240 |
3.36 | 14 | 6.69 | 2.79 |

**Table 2.** Voltage drop with conductor N° 10 AWG. Image used courtesy of Lorenzo Mari

**Table 2.**Voltage drop with conductor N° 10 AWG. Image used courtesy of Lorenzo Mari

Higher voltages permit the use of smaller conductors, significantly saving construction costs.

### Copper Losses

Voltage drops are wasted electric energy – in the form of heat – in the circuit conductors. Mathematically, the copper loss is a simple I²R, or V²/R, expressed in watts. The minor differences obtained using both expressions in these examples are rounding errors.

Total conductor length: 2 x 60 m = 120 m = 0.12 km.

Total N° 4 AWG conductor resistance: 1.01 Ω/km x 0.12 km = 0.1212 Ω.

Total N° 10 AWG conductor resistance: 3.984 Ω/km x 0.12 km = 0.4781 Ω.

Table 3 compares the copper loss in the arrangements analyzed in example 2.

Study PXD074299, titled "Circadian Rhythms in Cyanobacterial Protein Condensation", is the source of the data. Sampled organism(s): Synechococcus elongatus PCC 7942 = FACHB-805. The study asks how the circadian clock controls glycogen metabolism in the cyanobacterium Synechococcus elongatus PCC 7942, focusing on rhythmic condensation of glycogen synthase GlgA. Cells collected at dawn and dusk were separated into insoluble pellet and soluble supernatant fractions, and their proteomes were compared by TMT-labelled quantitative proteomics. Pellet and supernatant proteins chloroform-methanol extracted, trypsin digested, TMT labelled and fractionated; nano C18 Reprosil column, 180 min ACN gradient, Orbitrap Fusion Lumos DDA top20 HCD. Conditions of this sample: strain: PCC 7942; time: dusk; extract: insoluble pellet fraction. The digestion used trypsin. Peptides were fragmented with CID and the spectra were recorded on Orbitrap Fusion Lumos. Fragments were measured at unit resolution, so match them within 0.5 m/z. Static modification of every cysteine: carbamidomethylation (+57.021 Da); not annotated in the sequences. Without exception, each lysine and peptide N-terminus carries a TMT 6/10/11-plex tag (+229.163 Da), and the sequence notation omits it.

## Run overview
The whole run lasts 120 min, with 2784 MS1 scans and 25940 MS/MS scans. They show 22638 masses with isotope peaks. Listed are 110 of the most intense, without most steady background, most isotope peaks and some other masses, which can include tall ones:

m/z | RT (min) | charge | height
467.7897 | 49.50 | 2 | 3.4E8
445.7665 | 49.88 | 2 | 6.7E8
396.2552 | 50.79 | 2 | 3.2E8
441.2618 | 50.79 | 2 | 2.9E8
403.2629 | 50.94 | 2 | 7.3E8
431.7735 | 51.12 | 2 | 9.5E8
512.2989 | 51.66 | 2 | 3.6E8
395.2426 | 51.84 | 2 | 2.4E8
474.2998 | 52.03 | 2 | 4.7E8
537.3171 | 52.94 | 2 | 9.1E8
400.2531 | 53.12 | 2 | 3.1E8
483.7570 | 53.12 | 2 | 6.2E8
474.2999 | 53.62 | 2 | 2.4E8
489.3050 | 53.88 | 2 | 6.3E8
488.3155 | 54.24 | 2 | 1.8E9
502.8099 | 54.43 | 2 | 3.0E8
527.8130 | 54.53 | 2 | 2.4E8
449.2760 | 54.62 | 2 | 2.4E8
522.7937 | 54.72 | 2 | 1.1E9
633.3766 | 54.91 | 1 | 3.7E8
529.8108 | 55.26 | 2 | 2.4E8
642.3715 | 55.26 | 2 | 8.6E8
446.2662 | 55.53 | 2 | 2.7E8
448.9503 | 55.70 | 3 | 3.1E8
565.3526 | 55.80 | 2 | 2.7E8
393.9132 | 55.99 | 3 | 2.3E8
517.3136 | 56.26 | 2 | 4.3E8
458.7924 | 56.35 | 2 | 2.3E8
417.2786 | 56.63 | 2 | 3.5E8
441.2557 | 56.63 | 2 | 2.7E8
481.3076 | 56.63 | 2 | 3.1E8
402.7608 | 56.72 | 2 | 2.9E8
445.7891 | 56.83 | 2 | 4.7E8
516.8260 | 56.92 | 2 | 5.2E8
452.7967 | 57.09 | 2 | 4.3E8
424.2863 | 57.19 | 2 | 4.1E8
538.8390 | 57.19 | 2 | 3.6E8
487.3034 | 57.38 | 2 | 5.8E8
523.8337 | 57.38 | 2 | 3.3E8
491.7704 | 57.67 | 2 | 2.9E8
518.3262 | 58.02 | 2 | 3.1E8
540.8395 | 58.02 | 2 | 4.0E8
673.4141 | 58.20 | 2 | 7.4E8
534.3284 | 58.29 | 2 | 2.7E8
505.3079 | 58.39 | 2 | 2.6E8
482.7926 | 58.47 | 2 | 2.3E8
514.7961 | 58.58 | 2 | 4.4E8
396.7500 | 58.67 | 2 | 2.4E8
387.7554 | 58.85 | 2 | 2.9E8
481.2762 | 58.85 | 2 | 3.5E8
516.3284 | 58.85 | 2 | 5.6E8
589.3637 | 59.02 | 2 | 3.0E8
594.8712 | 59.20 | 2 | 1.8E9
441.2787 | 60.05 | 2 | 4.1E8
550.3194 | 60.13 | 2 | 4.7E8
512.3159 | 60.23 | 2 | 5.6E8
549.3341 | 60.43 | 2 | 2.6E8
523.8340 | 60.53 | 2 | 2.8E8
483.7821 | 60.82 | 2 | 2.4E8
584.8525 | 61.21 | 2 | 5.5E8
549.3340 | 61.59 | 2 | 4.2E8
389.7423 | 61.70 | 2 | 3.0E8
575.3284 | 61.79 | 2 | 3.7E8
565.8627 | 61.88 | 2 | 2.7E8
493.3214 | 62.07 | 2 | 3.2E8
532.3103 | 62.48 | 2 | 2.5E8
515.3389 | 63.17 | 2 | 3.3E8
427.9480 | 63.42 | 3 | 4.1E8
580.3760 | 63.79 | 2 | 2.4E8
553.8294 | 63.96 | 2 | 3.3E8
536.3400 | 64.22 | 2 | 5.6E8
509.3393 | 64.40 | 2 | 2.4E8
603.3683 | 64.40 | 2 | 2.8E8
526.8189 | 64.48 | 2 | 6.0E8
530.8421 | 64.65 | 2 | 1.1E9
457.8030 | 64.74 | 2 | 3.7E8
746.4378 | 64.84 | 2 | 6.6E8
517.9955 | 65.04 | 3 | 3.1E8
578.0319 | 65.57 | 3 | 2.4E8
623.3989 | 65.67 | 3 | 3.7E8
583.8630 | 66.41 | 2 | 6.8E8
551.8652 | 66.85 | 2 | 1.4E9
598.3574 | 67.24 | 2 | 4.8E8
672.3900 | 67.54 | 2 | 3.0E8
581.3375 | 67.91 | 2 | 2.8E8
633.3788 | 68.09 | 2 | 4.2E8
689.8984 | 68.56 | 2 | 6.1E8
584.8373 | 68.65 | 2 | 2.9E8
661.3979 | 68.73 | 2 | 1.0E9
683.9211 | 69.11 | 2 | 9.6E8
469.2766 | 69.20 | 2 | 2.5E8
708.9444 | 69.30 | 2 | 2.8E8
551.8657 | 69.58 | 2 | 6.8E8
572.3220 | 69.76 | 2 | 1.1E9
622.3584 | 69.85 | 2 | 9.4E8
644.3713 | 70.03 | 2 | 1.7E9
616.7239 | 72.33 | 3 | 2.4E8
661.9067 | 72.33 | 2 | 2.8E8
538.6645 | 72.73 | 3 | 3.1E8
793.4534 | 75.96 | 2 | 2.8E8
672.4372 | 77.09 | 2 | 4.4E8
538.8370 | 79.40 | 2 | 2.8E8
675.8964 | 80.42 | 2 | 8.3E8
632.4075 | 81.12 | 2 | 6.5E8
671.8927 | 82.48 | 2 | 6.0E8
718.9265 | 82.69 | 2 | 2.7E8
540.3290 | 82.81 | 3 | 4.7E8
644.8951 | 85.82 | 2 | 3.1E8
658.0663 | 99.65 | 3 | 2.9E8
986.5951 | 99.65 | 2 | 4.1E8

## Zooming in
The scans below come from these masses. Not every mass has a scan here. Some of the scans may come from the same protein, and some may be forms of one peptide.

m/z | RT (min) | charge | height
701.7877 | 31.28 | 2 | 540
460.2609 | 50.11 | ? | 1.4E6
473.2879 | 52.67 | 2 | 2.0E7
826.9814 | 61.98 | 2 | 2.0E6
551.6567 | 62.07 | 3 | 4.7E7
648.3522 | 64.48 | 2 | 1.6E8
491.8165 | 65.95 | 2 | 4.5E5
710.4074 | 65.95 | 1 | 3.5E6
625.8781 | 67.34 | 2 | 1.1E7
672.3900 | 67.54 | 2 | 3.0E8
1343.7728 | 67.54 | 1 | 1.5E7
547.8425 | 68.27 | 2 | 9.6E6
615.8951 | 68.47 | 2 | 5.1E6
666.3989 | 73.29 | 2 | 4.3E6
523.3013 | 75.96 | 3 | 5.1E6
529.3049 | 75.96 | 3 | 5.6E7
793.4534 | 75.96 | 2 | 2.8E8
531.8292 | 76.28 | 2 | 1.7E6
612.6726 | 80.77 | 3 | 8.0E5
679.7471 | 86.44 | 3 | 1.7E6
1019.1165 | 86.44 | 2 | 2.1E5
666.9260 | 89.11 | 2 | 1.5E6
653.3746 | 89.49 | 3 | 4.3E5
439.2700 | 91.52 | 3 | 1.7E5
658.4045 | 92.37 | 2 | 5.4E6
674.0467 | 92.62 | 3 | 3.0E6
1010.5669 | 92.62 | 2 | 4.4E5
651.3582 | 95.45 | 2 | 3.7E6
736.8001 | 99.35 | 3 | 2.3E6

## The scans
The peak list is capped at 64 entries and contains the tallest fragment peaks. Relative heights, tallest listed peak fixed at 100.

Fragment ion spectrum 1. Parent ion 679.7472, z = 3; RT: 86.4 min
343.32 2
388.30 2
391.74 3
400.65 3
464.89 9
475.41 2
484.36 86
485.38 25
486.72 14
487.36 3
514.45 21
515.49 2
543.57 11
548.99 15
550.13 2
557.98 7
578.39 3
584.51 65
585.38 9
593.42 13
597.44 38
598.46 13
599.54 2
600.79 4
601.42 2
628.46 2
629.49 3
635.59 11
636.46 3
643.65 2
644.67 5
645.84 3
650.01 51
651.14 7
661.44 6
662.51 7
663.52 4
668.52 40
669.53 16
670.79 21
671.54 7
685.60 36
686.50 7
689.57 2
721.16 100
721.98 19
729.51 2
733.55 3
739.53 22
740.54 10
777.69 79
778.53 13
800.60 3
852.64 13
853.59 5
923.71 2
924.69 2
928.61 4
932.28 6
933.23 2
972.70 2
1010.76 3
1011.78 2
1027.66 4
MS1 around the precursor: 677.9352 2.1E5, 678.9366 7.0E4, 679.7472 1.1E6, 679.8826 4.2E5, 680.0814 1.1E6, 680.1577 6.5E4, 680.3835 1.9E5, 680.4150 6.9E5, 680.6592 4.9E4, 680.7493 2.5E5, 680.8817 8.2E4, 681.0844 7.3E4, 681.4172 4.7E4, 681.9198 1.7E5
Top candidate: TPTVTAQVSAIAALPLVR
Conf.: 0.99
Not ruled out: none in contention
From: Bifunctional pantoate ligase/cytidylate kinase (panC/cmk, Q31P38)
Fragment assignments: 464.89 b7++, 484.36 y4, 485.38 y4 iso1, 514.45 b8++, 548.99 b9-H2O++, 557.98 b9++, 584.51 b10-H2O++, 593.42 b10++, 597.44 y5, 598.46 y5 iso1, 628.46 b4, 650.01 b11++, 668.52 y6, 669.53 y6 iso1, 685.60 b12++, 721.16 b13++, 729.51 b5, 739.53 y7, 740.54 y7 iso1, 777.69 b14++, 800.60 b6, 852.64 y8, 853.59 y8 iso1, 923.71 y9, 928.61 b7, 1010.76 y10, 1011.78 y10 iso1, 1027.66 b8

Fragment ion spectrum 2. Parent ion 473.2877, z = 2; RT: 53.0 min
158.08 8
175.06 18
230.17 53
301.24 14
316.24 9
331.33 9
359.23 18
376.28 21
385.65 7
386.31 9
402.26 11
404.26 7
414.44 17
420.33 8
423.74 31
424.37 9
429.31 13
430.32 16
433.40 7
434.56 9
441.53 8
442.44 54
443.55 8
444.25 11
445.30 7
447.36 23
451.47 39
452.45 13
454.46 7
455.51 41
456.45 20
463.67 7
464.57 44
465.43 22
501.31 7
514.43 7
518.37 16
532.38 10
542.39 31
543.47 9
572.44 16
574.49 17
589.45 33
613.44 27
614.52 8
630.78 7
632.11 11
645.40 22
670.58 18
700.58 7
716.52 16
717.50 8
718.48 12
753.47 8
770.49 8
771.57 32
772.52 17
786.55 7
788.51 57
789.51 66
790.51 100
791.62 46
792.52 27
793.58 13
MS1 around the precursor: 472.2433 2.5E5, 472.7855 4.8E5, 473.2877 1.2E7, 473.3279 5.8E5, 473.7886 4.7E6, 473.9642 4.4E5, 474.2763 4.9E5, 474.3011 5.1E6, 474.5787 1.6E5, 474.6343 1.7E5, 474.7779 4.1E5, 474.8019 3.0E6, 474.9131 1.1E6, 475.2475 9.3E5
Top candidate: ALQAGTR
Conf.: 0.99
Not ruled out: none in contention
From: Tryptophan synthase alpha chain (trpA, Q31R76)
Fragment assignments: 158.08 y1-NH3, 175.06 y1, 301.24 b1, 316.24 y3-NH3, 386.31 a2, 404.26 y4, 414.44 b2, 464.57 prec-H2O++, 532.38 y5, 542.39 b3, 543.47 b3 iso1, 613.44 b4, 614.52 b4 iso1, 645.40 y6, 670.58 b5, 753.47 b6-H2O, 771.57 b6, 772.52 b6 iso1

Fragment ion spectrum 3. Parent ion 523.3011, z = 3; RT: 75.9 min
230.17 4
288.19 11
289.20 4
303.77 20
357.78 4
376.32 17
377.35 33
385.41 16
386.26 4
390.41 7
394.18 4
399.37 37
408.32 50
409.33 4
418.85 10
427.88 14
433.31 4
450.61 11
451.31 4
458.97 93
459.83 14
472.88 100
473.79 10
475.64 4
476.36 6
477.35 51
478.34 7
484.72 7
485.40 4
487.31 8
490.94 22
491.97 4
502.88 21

Arrangement |
Source Voltage (V) |
Conductor Size (AWG) |
Current (A) |
Drop (V) |
Drop (%) |
Conductor Resistance (Ω) |
Copper Loss I²R(W) |

1 |
240 | 4 | 14 | 1.70 | 0.71 | 0.1212 | 23.75 |

2 |
120 | 4 | 28 | 3.39 | 2.83 | 0.1212 | 95.02 |

3 |
240 | 10 | 14 | 6.69 | 2.79 | 0.4781 | 93.71 |

**Table 3.** Comparison of copper losses in the arrangements of example 2. Image used courtesy of Lorenzo Mari

**Table 3.**Comparison of copper losses in the arrangements of example 2. Image used courtesy of Lorenzo Mari

A comparison of arrangements 1 and 2 shows the close relationship between voltage drop and copper loss. Arrangement 1 will waste less energy during the circuit’s life – just by increasing the voltage.